How I Lost the War, By Filippo Bologna, trans. Howard Curtis

Reviewed,Daniel Hahn
Friday 01 April 2011 00:00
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How I Lost the War is award-winning screenwriter Filippo Bologna's first novel. Set in Tuscany, the book is Bologna's antidote to the sun-drenched terracotta loveliness of the area so familiar to British expats and readers of Under a Tuscan Sun. This Tuscany is not rural and unspoilt. Indeed, his story is about the spoiling of it.

Young Federico lives with his family in a castle in an unnamed village that sits on top of a hot spring. He is the last heir to his line, with the pressures of history heavy upon him. Propagate the family name; live up to the memory of the other Federico, a great-uncle who died tragically young; measure up to the recurring destinies of the generations that have preceded him, right back to great-grandfather Terenzio, "the one who whipped the peasants".

So when Aquatrade tycoon Ottone Gattai moves into the village to exploit the local waters – this, apparently, is development, progress – Federico takes it upon himself to stop him. The consequences, as the book's title suggest, are not good - the battling Federico and his story will see wave upon wave of disappointment break over them before the book is up.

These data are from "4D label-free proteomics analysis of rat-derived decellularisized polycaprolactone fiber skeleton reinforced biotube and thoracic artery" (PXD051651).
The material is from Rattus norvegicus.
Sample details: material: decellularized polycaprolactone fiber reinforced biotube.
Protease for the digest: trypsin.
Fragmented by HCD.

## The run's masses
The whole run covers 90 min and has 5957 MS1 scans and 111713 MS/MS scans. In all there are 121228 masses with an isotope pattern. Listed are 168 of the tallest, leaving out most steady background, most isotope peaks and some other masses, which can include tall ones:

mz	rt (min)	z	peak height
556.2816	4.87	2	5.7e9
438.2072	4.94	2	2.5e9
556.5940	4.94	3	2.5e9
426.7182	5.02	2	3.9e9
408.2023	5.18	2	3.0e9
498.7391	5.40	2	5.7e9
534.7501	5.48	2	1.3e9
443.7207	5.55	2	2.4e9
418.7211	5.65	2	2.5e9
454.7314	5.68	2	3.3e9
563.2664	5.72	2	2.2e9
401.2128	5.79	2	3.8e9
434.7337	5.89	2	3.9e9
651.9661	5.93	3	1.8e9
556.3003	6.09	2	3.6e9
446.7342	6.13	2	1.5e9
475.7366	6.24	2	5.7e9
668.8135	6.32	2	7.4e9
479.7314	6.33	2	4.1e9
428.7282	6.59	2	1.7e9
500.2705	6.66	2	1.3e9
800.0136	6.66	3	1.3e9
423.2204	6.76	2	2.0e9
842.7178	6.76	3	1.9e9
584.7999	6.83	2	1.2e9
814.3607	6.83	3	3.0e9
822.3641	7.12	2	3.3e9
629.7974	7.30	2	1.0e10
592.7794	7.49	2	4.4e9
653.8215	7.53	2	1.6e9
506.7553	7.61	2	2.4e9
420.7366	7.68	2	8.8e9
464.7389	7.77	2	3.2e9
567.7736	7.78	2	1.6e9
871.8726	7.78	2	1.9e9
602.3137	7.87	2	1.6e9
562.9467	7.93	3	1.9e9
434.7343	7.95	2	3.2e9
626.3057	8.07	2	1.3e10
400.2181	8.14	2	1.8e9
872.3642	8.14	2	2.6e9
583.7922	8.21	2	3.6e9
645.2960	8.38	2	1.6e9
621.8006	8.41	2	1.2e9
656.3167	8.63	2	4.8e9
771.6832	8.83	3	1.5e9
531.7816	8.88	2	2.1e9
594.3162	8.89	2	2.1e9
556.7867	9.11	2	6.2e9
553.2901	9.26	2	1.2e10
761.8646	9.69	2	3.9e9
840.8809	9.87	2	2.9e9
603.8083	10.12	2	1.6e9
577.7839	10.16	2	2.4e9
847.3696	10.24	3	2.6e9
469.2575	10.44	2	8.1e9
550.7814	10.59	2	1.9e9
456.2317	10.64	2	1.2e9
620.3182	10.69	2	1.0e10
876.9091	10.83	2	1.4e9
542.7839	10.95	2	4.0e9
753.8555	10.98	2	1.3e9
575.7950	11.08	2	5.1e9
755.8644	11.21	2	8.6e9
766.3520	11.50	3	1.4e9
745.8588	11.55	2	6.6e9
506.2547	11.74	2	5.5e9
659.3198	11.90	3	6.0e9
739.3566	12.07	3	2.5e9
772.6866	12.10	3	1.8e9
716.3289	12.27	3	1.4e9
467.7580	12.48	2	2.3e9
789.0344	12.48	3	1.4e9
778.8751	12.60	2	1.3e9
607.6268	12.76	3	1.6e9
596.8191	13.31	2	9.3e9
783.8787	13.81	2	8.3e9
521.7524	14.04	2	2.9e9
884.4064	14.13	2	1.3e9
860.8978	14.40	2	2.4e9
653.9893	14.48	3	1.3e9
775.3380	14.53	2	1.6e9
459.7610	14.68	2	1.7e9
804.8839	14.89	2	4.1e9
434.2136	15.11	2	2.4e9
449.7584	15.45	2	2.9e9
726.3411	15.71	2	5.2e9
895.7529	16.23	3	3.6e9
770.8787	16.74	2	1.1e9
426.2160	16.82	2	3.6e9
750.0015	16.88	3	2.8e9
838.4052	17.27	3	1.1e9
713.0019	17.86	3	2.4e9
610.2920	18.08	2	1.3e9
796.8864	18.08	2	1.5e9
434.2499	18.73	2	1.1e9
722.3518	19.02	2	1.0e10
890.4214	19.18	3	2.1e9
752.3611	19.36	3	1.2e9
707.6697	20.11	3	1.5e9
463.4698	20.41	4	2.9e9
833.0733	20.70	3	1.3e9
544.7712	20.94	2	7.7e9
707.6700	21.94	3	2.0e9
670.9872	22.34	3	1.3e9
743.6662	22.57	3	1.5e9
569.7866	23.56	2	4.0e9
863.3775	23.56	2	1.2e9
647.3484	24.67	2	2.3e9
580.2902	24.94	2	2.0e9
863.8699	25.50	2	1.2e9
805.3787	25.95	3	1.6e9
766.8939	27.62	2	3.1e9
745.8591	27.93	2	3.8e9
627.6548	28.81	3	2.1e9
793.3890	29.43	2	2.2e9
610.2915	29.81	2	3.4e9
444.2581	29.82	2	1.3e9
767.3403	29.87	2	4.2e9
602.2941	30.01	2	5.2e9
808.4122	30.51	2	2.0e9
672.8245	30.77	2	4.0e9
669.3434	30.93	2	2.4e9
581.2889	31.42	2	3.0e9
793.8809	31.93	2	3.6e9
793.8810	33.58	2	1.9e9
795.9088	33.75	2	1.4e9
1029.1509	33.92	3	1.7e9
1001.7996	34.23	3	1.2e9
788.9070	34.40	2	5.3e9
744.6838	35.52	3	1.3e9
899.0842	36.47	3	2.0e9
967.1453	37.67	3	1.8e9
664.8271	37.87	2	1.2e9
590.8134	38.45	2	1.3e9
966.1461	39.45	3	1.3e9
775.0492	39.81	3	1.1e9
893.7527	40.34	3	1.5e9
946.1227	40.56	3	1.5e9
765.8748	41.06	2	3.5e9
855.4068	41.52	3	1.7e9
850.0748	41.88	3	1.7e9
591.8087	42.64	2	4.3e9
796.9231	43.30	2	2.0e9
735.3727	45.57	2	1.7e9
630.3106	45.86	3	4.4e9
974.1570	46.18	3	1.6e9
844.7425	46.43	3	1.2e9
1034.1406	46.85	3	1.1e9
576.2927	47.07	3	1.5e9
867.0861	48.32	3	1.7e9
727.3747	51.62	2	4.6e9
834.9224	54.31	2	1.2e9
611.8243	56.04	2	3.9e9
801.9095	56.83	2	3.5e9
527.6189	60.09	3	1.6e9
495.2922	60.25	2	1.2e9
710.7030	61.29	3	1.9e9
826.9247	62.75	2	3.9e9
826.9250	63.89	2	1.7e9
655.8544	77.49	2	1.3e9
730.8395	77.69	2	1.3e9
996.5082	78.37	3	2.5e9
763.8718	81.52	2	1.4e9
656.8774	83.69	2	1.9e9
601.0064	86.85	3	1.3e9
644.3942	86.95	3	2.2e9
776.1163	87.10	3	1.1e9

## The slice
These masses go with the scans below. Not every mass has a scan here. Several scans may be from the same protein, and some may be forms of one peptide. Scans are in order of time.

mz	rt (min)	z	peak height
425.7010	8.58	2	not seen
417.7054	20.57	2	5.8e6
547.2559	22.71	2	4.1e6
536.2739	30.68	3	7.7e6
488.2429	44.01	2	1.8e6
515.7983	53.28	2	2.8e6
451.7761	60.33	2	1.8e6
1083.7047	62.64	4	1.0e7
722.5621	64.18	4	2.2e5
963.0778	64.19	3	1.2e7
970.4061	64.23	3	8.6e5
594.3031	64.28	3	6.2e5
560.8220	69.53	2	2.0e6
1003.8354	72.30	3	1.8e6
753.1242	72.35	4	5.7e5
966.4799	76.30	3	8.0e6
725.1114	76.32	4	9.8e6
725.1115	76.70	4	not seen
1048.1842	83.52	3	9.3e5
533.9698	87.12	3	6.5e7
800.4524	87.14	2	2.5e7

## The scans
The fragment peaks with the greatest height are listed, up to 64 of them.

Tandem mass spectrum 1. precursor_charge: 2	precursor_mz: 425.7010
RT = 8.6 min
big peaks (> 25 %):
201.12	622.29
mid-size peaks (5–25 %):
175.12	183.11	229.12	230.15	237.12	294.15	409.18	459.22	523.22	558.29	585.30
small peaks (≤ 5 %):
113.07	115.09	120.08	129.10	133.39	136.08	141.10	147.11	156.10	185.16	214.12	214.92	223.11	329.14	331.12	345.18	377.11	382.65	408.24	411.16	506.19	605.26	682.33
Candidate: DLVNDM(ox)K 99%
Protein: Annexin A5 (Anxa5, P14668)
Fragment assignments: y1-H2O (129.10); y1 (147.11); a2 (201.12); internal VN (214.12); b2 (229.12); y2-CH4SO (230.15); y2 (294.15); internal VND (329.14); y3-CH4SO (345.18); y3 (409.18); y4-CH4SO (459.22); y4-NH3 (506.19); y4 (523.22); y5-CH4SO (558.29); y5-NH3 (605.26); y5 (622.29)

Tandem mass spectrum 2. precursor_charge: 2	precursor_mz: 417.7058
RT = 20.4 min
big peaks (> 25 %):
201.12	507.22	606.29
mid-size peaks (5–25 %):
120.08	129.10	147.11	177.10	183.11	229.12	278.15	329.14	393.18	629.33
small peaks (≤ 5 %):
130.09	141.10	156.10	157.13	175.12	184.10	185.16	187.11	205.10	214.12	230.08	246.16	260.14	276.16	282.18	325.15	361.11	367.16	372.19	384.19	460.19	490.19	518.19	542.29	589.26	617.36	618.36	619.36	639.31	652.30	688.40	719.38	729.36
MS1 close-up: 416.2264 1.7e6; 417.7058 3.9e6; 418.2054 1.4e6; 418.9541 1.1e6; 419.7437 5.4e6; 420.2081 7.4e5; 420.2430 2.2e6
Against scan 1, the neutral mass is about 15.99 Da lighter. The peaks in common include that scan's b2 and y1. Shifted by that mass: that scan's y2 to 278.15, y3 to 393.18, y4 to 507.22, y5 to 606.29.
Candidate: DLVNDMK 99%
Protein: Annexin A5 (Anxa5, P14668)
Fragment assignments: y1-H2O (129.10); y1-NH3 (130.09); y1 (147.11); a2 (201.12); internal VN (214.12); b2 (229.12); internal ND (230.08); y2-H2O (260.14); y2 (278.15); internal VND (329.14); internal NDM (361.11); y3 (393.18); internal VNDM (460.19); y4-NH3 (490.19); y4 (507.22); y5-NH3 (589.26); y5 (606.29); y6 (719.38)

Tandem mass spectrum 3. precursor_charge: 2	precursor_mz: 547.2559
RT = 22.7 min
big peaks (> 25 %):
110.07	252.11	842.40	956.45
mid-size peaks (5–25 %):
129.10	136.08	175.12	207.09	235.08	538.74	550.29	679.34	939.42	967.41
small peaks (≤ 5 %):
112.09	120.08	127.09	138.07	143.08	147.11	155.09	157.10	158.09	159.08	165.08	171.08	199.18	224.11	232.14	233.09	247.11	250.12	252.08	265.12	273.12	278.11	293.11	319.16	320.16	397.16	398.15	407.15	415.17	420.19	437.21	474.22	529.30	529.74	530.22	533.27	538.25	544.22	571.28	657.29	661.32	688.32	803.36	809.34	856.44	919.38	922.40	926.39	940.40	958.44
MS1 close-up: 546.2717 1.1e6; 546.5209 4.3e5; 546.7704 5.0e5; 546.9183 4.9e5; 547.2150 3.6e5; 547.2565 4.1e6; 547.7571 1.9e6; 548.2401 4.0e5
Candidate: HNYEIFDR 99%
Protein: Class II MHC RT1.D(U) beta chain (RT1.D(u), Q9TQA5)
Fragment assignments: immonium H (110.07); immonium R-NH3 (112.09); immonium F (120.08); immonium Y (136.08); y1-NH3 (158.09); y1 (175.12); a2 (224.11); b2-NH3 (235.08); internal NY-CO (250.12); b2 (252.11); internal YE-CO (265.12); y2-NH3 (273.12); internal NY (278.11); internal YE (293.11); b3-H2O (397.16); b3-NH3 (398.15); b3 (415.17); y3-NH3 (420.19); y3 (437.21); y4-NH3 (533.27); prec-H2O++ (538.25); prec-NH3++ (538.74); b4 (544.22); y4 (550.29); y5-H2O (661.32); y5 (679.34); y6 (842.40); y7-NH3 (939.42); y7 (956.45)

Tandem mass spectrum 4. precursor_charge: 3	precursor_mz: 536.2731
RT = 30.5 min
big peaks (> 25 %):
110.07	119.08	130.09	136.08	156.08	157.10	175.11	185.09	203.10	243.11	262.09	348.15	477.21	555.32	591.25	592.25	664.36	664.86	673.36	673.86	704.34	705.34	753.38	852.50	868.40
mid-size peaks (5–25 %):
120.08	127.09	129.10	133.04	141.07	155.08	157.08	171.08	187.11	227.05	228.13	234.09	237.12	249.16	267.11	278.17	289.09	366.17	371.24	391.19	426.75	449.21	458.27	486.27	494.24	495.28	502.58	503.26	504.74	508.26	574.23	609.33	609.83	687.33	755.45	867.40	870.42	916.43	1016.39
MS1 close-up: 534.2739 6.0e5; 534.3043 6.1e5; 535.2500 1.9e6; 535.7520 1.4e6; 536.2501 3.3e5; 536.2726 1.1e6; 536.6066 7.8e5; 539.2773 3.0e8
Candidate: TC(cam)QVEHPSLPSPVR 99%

The brilliantly-drawn Gattai, a giant of a character with his concrete and his brutal, unforgiving modernity, is a man with money and influence – two things you don't want in an enemy. He's clever, too. Soon, practically the whole village is in his employ, the square is being drastically re-landscaped to his grim specifications (complete with a fountain shaped like the Aquatrade logo, a clawed serpent). Federico and his friends are forced to contemplate ever more drastic measures to thwart his plans.

Bologna draws a vivid, sometimes nostalgic picture of village life, with all its affections and petty competitiveness. He mixes in a love story and one of a boy's abrupt growing-up ("If it were up to me, Contessa, I'd wish a decent war on everyone.") with a plot that's particular in its setting and time but also allegorical, and with sharp satire (often very funny).

The result is a constantly surprising book, with stylistic twists that wrong-foot a reader slightly with each change of current. Howard Curtis's translation makes Bologna's language – sometimes archaic, sometimes regional, sometimes technical – work effortlessly in English, with beautiful descriptions of the setting, a well-paced narrative voice for Federico and an easy, light touch to the humour. Appropriately enough for a book so concerned with water, this writing is all about flow, and all its twists and turns won't stop you being carried helplessly along.

Daniel Hahn is joint interim director of the British Centre for Literary Translation, Norwich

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